Naissance • noun • (nay-sahnss)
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My book THE CRIME WITHOUT A NAME will be released on October 12, 2021!
The book has received glowing reviews and Publishers Weekly says that THE CRIME WITHOUT A NAME is one of the top books of Fall 2021.
You can pre-order the book at thecrimewithoutaname.com.
For a myriad of reasons, the theme of this week has been naissance or birth.
On Thursday, a shipment of my book The Crime Without a Name: Ethnocide and the Erasure of Culture in America was delivered to my house (photo), and in many ways this felt like the figurative birth of a baby that I had been developing for years.
I knew that the books were supposed to leave the warehouse on Wednesday, so I expected the books to arrive sometime next week. To my pleasant surprise they arrived a bit early. (For those of you who have pre-ordered the book, you should soon receive an email notifying you that your book should arrive on October 12. If you have not already pre-ordered the book you can do so here.)
Also, this week, I had a series of meetings with STABLE Arts to plan our Altars Festival this year. This will be our second annual festival. During the festival we create a cross-cultural ancestor remembrance celebration and hire artists to make unique altars that speak to their culture and history. Last year, due to COVID-19, the festival was virtual, but this year we’re fortunate to have a physical exhibition space and the festival will start on October 28.
Linguistically and philosophically, SCL calls the work of the Altars Festival a cultural naissance because we believe that the creation and preservation of culture can counter and combat the cultural destruction of ethnocide.
Lastly, and most significantly, on September 17, 2021 at around 12:30pm, I became a father for the first time. My partner, Andrea Senteno, and I had a baby boy and his naissance has preoccupied much of our time for the last week. (He was also the reason why I did not write a newsletter last week. And I really appreciated the thoughtful messages some of you sent me hoping that my family emergency was okay. We had a wonderful, and unexpected emergency last week.)
His expected due date was October 27, 2021, and to our total surprise he decided to arrive six weeks early. Fortunately for us our baby had always been on the big side, so when he was born he weighed a healthy 5 lbs 2 oz. For the last week he’s been at the hospital for monitoring, but it is expected that we will be able to take him home on Monday.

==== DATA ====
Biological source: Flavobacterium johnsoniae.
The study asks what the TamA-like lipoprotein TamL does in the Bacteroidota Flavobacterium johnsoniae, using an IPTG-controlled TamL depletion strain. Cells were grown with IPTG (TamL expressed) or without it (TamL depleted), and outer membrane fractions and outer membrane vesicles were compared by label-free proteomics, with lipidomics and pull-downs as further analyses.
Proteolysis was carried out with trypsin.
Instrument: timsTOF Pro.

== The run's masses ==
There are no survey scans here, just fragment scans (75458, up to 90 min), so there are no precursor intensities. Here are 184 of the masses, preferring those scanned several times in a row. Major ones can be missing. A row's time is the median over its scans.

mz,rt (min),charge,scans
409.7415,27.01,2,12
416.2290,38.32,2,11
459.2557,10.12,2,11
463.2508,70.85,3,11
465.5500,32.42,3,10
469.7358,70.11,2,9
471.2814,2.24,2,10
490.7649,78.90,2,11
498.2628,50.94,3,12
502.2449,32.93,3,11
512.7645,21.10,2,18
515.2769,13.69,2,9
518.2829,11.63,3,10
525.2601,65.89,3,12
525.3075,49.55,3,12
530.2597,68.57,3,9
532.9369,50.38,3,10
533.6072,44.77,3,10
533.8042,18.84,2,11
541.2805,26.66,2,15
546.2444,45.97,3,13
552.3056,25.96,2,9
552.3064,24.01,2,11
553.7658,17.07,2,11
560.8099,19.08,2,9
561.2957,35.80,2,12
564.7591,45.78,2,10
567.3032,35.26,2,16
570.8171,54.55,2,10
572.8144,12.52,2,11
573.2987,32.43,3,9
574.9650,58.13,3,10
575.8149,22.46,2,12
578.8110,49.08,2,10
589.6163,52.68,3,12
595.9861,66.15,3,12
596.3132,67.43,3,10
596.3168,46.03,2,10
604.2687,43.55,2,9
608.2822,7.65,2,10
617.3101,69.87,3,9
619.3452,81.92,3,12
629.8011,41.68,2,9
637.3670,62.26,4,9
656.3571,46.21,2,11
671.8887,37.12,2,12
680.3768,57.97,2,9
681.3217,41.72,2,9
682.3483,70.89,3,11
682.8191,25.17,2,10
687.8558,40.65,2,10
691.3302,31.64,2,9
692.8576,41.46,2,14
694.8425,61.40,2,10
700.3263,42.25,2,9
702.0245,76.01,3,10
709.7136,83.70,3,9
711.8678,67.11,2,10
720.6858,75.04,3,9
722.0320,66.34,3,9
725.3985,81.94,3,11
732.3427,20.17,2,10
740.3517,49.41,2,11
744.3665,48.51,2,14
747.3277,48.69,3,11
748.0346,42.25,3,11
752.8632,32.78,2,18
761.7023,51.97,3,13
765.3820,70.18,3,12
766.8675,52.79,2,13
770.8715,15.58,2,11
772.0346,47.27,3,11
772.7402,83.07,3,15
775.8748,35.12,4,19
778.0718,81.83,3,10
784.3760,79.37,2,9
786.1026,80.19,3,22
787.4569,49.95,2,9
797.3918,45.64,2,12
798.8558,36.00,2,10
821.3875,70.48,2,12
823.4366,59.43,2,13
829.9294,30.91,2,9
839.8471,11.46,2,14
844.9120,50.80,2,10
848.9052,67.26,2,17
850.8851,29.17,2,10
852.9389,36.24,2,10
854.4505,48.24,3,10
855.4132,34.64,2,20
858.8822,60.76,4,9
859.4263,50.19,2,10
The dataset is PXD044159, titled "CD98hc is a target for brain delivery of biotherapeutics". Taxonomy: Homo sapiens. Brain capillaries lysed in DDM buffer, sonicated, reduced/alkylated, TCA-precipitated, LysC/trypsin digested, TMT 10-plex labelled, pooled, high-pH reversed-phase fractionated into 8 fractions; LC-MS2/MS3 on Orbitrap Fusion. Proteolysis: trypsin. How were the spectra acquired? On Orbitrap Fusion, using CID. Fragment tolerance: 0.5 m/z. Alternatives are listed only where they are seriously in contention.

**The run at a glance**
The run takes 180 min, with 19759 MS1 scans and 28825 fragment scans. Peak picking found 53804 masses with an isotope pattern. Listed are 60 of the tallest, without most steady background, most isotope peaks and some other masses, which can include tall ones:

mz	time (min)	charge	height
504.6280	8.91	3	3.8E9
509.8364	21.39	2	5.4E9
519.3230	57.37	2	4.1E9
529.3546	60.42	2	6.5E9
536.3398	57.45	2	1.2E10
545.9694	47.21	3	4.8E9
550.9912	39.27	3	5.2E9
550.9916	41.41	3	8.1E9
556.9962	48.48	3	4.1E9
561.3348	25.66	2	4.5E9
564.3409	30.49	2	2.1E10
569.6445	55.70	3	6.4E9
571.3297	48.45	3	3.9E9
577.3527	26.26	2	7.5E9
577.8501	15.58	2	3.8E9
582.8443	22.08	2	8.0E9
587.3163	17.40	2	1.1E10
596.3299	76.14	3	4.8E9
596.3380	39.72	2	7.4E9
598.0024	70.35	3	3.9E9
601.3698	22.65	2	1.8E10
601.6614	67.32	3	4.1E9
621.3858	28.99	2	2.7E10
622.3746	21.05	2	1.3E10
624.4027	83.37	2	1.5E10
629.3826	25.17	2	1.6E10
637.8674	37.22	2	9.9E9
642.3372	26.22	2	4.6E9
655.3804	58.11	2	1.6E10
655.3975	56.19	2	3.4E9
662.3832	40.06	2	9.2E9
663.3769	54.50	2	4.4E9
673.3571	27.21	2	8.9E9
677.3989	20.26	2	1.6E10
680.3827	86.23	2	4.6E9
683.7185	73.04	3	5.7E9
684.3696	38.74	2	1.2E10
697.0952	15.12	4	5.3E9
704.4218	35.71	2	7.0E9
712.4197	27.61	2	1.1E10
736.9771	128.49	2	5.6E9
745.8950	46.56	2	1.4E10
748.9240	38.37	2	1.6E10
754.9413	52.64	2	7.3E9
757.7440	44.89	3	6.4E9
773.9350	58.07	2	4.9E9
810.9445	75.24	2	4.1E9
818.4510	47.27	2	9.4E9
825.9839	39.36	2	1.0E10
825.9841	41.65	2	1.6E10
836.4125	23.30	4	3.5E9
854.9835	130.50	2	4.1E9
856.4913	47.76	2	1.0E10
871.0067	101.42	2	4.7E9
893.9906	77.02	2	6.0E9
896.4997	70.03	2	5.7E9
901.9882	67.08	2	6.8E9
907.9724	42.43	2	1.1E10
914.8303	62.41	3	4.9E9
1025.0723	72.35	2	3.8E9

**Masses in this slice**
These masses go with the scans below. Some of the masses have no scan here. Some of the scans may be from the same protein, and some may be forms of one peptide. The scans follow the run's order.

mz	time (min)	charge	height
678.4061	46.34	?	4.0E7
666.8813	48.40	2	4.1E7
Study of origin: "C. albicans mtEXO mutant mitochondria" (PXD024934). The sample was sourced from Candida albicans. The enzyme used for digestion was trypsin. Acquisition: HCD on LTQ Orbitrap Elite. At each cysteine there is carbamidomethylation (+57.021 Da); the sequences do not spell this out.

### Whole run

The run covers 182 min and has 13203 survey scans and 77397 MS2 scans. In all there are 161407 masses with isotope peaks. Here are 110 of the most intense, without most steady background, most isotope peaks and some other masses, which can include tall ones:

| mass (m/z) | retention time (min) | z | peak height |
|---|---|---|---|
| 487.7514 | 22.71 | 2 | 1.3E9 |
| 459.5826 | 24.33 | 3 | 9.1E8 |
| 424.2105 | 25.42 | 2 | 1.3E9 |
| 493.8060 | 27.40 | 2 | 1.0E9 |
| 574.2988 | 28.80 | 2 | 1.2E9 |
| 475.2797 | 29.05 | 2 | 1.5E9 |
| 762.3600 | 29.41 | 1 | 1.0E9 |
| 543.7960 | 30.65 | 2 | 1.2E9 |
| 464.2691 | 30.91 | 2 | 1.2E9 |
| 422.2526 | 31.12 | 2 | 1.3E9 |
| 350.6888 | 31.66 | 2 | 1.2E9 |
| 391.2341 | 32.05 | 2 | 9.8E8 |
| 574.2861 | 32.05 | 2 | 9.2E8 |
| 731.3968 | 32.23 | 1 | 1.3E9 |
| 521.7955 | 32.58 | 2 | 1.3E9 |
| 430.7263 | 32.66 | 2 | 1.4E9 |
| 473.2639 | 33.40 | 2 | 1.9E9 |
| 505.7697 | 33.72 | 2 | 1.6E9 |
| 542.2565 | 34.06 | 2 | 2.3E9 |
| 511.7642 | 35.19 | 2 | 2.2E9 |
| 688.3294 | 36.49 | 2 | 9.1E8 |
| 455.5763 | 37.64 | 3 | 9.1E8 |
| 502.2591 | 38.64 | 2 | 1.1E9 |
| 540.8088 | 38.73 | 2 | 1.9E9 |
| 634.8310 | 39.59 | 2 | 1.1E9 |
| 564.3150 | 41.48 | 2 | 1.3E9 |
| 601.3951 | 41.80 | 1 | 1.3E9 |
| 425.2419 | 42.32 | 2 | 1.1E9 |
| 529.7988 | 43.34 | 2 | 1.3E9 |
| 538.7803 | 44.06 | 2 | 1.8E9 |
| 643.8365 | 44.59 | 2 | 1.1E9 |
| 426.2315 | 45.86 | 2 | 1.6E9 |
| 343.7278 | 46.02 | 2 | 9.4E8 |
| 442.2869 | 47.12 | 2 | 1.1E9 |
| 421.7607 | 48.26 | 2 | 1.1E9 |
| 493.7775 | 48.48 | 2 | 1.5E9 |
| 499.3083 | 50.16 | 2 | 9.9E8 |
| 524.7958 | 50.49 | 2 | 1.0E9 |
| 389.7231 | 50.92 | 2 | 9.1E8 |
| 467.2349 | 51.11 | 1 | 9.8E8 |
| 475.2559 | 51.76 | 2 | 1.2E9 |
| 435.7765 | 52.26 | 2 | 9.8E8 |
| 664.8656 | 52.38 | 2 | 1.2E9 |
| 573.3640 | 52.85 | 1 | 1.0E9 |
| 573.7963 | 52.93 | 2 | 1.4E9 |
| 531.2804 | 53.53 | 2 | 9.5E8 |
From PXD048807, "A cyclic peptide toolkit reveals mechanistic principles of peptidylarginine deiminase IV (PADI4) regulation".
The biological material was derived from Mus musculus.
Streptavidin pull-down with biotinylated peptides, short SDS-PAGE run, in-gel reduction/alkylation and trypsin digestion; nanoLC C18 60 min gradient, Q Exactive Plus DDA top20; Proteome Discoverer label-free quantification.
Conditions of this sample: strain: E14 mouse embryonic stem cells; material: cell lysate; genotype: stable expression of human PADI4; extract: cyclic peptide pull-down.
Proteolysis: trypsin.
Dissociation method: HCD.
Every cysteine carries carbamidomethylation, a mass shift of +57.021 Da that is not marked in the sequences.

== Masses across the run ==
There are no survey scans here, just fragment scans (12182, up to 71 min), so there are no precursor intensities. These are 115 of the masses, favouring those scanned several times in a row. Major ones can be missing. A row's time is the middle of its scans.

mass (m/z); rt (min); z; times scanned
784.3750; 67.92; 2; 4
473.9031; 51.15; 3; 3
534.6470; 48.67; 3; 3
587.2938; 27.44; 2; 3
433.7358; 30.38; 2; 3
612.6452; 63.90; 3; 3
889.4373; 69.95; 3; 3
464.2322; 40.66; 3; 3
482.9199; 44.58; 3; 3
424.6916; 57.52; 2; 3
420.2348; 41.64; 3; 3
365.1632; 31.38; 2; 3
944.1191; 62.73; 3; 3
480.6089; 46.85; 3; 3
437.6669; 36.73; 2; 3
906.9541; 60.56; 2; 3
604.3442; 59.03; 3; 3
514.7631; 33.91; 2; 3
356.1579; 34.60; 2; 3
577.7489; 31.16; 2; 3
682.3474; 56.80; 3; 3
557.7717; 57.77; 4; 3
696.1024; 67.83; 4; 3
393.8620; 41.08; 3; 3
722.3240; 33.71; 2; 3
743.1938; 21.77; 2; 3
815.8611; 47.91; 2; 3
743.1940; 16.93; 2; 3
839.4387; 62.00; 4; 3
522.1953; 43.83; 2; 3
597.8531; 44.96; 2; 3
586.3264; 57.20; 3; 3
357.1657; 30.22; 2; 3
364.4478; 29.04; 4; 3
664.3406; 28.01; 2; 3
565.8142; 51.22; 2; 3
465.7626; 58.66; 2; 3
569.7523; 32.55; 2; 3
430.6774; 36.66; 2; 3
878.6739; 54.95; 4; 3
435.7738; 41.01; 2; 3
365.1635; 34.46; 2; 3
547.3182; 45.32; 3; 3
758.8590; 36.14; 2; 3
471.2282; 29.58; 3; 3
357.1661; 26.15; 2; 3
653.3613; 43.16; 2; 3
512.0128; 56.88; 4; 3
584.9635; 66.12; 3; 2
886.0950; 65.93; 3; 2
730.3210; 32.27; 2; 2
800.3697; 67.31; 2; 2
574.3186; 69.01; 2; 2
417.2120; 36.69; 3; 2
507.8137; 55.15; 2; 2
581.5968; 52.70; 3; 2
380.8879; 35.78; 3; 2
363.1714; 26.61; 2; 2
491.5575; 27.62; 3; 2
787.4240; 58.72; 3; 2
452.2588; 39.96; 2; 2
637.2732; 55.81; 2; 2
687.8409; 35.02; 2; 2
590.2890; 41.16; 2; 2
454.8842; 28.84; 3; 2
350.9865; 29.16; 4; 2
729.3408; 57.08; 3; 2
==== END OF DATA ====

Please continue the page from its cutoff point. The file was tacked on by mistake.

For me, this week has been a time for contemplating birth and new life.
Naissance not Renaissance
An interesting aspect of naissance or birth is the fact that it is by definition not a renaissance. The objective of a birth is not the rebirth of a previous era or person, yet due to the historical influence of the Renaissance in Europe, people far too often conflate these two words.
The Renaissance ushered in a new era of European thought that brought Europe out of the Dark Ages as Europeans decided to embrace and “rebirth” the ideas and philosophies of Ancient Greece, and due to the revolutionary progress of the Renaissance, westernized people can be inclined to believe that progress comes from a rebirth.
I find this language to be a bit troubling because the desire of Europeans to create a rebirth of Europe in the Americas has created a divided and ethnocidal society in the Americas.
Additionally, our linguistic desire to conflate naissance and renaissance can cloud our understanding of what constitutes both a literal and figurative birth. Now that I have become a father, I have thought more and more about this distinction.
A birth clearly derives from something that preceded it, while also being something completely new. A birth is not a replica, but always incorporates the past. Therefore, the presence of old ideas within a new concept does not necessarily constitute a renaissance.
Due to America’s systemic ethnocidal divisions, the act of creating diverse shared spaces will often result in a naissance, and the birth of these new, shared spaces will incorporate the earlier ideas and traditions of the communities within the new space.
When we focus on a renaissance, the objective is to replicate an idea or environment from the past into the present. This agenda can actually be far more exclusionary than we anticipate because it can marginalize the new cultures and communities that shape the present.
As a father, I know that my son is not a replica of myself, yet my existence has clearly helped to create and birth something new. Also, if I viewed my son as a “mini-me” and treated him as a renaissance of myself that could easily become a stifling weight that limits his growth.
If we want to cultivate new life, it is a good idea to encourage naissance instead of renaissance.